Primate (bishop) - Roman Catholic Church - Latin-Rite Churches

Latin-Rite Churches

In the Western Church, a Primate is an archbishop—or rarely a suffragan or exempt bishop—of a specific episcopal see (called a primatial see) which confers precedence over the bishops of one or more neighboring ecclesiastical provinces, such as a 'national' church in historical, political, and cultural terms. Historically, primates were granted privileges including the authority to call and preside at national synods, the jurisdiction to hear appeals from metropolitan tribunals, the right to crown the sovereign of the nation, and presiding at the investiture (installation) of archbishops in their sees.

The office is generally found in the older Catholic countries, and is now purely honorific, enjoying no effective powers under canon law except for Esztergom (Gran) in Hungary. An exemption is Poland where the new status of their episcopal conference states that the Primate of Poland is durante munere a member of the Perpetual Board of the episcopal conference and he has honorary precedence among Polish bishops (e.g. when carrying on liturgical ceremonies). Polish primates also actively wear cardinal's vestments, even if they have not been nominated cardinals, a privilege granted by the Holy See. The title, where it exists, may be vested in one of the oldest archdioceses in a country. The see city may no longer have the prominence it had when the diocese was created, or its circumscription may no longer exist as a state, nation or country — for example, the Archbishop of Toledo originated as the "Primate of the Visigothic Kingdom", while the Archbishop of Lyon is the "Primate of the Gauls".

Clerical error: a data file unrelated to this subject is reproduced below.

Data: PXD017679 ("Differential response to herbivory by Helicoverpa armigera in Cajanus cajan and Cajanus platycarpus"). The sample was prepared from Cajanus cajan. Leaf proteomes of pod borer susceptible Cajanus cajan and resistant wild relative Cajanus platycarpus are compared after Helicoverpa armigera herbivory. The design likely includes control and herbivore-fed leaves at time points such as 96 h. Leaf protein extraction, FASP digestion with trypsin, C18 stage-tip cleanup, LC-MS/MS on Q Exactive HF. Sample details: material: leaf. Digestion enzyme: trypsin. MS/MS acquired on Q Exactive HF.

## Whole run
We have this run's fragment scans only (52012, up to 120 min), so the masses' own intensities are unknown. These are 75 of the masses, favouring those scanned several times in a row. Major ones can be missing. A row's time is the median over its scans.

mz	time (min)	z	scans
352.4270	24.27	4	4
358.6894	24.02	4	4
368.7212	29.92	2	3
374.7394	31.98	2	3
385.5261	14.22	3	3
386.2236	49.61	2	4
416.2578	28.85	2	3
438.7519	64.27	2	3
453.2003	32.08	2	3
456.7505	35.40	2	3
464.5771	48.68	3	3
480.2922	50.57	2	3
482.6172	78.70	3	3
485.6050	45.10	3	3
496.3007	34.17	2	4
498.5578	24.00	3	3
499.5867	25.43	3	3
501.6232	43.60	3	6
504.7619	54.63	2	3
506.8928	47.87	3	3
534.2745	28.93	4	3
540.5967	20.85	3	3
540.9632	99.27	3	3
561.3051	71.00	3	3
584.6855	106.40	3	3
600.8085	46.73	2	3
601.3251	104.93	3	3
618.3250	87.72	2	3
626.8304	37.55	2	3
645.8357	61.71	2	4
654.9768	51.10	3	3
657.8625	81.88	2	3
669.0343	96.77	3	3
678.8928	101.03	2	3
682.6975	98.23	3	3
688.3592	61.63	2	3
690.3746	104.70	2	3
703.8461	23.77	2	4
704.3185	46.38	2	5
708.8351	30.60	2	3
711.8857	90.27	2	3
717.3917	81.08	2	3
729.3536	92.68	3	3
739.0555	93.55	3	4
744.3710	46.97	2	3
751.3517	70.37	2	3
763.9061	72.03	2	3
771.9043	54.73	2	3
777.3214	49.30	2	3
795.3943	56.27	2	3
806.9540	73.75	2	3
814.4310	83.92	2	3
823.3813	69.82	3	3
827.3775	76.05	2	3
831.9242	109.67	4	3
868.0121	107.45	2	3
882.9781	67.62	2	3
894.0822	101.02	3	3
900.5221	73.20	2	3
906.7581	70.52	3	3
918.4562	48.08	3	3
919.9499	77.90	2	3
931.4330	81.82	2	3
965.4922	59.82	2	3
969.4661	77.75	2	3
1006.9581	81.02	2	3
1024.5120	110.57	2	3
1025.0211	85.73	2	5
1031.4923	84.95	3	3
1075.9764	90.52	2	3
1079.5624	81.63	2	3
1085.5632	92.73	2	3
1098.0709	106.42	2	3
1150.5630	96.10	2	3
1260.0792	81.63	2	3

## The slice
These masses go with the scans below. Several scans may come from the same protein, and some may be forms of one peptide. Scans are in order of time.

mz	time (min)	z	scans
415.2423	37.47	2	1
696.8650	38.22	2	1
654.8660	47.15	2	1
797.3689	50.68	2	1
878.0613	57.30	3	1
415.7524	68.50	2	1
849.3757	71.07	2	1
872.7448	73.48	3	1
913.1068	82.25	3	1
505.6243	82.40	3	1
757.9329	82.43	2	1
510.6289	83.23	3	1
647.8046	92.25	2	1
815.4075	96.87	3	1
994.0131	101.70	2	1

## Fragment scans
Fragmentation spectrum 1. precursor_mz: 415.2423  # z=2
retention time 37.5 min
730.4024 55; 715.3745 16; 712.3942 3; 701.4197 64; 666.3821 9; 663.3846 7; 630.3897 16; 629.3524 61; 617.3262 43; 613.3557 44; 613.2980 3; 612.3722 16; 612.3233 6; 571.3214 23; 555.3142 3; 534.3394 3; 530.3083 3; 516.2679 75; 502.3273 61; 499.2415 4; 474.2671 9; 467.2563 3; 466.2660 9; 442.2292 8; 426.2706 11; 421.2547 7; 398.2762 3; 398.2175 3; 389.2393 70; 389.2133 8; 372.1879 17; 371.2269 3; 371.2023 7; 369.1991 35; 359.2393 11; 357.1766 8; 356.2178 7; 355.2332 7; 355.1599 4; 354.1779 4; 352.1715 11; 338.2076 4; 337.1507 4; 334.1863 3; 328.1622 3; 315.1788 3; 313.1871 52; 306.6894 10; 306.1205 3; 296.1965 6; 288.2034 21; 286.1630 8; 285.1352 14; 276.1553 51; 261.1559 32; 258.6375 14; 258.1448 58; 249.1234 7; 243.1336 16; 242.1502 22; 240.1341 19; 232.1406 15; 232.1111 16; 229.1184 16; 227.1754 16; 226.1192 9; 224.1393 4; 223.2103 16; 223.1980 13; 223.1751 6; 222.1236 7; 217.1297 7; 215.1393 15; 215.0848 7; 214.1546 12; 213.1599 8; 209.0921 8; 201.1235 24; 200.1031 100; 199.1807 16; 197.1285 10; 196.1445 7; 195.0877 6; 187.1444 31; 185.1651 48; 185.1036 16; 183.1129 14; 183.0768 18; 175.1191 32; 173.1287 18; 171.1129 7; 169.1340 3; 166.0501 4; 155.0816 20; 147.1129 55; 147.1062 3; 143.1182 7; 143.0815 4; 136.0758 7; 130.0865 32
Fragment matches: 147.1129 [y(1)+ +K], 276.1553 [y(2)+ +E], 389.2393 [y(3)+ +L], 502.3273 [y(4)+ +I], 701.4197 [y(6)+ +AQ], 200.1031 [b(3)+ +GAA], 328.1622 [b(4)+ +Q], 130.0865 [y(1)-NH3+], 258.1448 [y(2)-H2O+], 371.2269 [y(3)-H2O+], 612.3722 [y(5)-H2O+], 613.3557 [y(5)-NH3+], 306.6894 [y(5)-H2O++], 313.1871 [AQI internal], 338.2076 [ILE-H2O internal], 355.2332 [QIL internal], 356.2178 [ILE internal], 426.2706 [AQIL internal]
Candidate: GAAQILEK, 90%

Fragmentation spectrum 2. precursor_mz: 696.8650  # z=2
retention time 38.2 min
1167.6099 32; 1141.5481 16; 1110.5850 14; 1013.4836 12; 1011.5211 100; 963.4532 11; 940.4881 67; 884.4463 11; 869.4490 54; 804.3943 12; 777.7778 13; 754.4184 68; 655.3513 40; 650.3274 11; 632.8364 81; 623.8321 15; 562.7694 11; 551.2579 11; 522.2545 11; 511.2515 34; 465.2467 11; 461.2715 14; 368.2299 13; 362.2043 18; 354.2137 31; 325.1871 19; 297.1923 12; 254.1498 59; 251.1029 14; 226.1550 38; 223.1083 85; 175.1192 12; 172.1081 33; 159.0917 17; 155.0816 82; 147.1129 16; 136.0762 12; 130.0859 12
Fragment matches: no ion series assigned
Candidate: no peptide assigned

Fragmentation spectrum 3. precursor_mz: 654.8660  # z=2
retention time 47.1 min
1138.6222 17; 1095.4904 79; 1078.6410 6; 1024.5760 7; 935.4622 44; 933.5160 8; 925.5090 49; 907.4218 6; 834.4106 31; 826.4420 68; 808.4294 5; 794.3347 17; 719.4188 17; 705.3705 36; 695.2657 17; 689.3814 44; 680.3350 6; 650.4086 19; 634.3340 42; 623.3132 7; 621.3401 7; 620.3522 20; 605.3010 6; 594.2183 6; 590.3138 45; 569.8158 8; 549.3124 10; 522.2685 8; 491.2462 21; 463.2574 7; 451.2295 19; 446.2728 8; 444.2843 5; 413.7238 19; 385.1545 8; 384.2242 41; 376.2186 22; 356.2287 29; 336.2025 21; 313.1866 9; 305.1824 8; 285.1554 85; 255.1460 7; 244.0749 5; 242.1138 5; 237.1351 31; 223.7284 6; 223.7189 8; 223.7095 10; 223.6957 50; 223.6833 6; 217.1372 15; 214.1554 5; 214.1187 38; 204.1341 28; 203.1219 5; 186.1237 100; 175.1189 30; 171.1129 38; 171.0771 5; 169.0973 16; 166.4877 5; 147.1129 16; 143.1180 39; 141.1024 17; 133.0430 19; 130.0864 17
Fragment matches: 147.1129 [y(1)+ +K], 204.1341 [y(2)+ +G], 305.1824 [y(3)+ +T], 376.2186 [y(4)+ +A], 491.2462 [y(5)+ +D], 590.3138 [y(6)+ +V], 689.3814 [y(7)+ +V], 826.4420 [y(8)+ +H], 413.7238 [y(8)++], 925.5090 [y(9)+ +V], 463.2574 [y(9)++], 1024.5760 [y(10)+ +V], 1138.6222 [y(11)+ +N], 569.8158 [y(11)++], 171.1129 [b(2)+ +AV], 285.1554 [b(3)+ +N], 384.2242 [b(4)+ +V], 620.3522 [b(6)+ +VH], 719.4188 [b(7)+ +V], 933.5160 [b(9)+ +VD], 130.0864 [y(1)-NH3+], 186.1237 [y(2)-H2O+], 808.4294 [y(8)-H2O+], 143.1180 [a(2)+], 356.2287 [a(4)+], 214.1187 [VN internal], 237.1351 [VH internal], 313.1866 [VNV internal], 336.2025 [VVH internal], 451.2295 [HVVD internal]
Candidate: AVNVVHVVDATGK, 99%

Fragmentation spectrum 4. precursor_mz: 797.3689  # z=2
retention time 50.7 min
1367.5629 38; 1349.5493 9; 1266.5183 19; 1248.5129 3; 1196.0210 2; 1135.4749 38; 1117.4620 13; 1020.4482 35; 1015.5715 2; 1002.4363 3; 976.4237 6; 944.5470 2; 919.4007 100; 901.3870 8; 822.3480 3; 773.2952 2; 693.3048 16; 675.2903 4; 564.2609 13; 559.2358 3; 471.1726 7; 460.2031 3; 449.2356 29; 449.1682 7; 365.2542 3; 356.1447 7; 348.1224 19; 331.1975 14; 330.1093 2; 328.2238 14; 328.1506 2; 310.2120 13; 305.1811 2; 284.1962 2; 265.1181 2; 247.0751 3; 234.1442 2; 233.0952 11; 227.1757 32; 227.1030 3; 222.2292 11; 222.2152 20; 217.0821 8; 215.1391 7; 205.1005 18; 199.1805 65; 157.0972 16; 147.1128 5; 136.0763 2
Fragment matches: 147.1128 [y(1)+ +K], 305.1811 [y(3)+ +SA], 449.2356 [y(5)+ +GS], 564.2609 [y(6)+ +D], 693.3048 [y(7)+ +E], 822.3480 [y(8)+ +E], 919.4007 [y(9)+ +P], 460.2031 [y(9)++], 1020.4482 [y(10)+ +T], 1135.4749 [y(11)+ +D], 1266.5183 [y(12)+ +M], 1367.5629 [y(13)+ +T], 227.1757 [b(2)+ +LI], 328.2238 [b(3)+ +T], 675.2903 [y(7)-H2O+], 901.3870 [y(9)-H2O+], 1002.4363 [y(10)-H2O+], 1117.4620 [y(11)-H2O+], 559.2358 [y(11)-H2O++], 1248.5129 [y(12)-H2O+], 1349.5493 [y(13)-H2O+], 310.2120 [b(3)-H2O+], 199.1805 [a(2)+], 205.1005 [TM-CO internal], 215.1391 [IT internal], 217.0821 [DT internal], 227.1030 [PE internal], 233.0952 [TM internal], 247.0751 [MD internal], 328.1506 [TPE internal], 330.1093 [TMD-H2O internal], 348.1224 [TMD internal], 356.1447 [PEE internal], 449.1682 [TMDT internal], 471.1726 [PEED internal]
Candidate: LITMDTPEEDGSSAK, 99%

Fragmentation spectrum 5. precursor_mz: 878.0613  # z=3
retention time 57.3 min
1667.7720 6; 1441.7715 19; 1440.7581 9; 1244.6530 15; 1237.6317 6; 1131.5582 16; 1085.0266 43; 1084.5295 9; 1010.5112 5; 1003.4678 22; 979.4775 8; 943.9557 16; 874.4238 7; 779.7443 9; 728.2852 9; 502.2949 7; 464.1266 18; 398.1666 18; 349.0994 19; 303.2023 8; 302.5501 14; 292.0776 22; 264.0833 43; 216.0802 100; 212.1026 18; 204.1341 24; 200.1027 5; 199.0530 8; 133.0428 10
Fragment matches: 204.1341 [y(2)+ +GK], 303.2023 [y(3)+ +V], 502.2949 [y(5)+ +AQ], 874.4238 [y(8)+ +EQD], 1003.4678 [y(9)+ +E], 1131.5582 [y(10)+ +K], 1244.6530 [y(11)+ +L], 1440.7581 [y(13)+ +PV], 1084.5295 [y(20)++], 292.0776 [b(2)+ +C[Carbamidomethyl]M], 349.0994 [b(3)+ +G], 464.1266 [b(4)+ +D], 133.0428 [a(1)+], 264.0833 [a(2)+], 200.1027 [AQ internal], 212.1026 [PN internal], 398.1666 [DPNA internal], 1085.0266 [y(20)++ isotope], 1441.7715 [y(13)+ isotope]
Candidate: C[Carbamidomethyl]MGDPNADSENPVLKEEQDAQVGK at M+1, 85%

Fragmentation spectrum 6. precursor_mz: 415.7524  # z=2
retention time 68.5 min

Some of the leadership functions once exercised by primates, specifically presiding at meetings of the bishops of a nation or region, are now vested in the president of the national conference of bishops. With the exception of the President of the Italian Episcopal Conference, these presidents are elected by the other bishops of the conference for a fixed term in office. Other former functions of primates, such as hearing appeals from metropolitan tribunals, are now reserved to the Holy See.

The closest equivalent position in the Eastern Catholic Churches is an exarch. In the order of precedence of the Catholic Church, primates and exarchs may rank immediately below major archbishops, and precede metropolitan archbishops. Primates who have been made cardinals follow the precedence established for cardinals, unlike the higher ranks enjoying no precedence, not even the right to join a high order of the sacred college.

Past Primates
  • Spain
    • Toledo - Visogoths, Spain
    • Compostella
  • Portugal
    • Braga
  • France
    • Lyons, Primate of the Gauls (Laughmenses)
    • Reims
    • Bourges, Primate of Aquitaine
    • Vienne, Primate of Primates
    • Narbonne
    • Bordeaux, Primate of Aquitaine
    • Rouen, Normandy, France
  • Germany
    • Mayence
    • Trier
    • Magdeburg
  • Catholic Church in Ireland
    • Armagh, Primate of All Ireland
    • Dublin, Primate of Ireland
  • England
    • Canterbury
    • York
  • St. Andrews, Scotland
  • Lund, Scandinavian
  • Sens, primate of the Gauls and Germany
  • Carthage, Africa (with out title)
Recognized primates as of Vatican Council
  • Salzburg, Germany
  • Antivari, primatial see of Serbia
  • Salerno
  • São Salvador da Bahia, Primate of Brazil
  • Gniezno, Poland
  • Tarragona, Spain
  • Gran, Hungary
  • Mechlin, Belgium (1560)
  • Armagh, All Ireland
Others
  • Prague, Bohemia
  • Venice, for Dalmatia
  • Carthage, Africa
  • Dublin, Ireland
  • Westminster, England and Wales

Read more about this topic:  Primate (bishop), Roman Catholic Church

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Primates (religion) - Roman Catholic Church - Latin-Rite Churches
... The closest equivalent position in the Eastern Churches in 1911 was an exarch ... Primates Carthage, Africa ancient, Pope Leo IX 1893 Prague - Bohemia (1344-), Buenos Aires, Argentina (the title was granted under Pope Pius XI on 29 January 1936) ...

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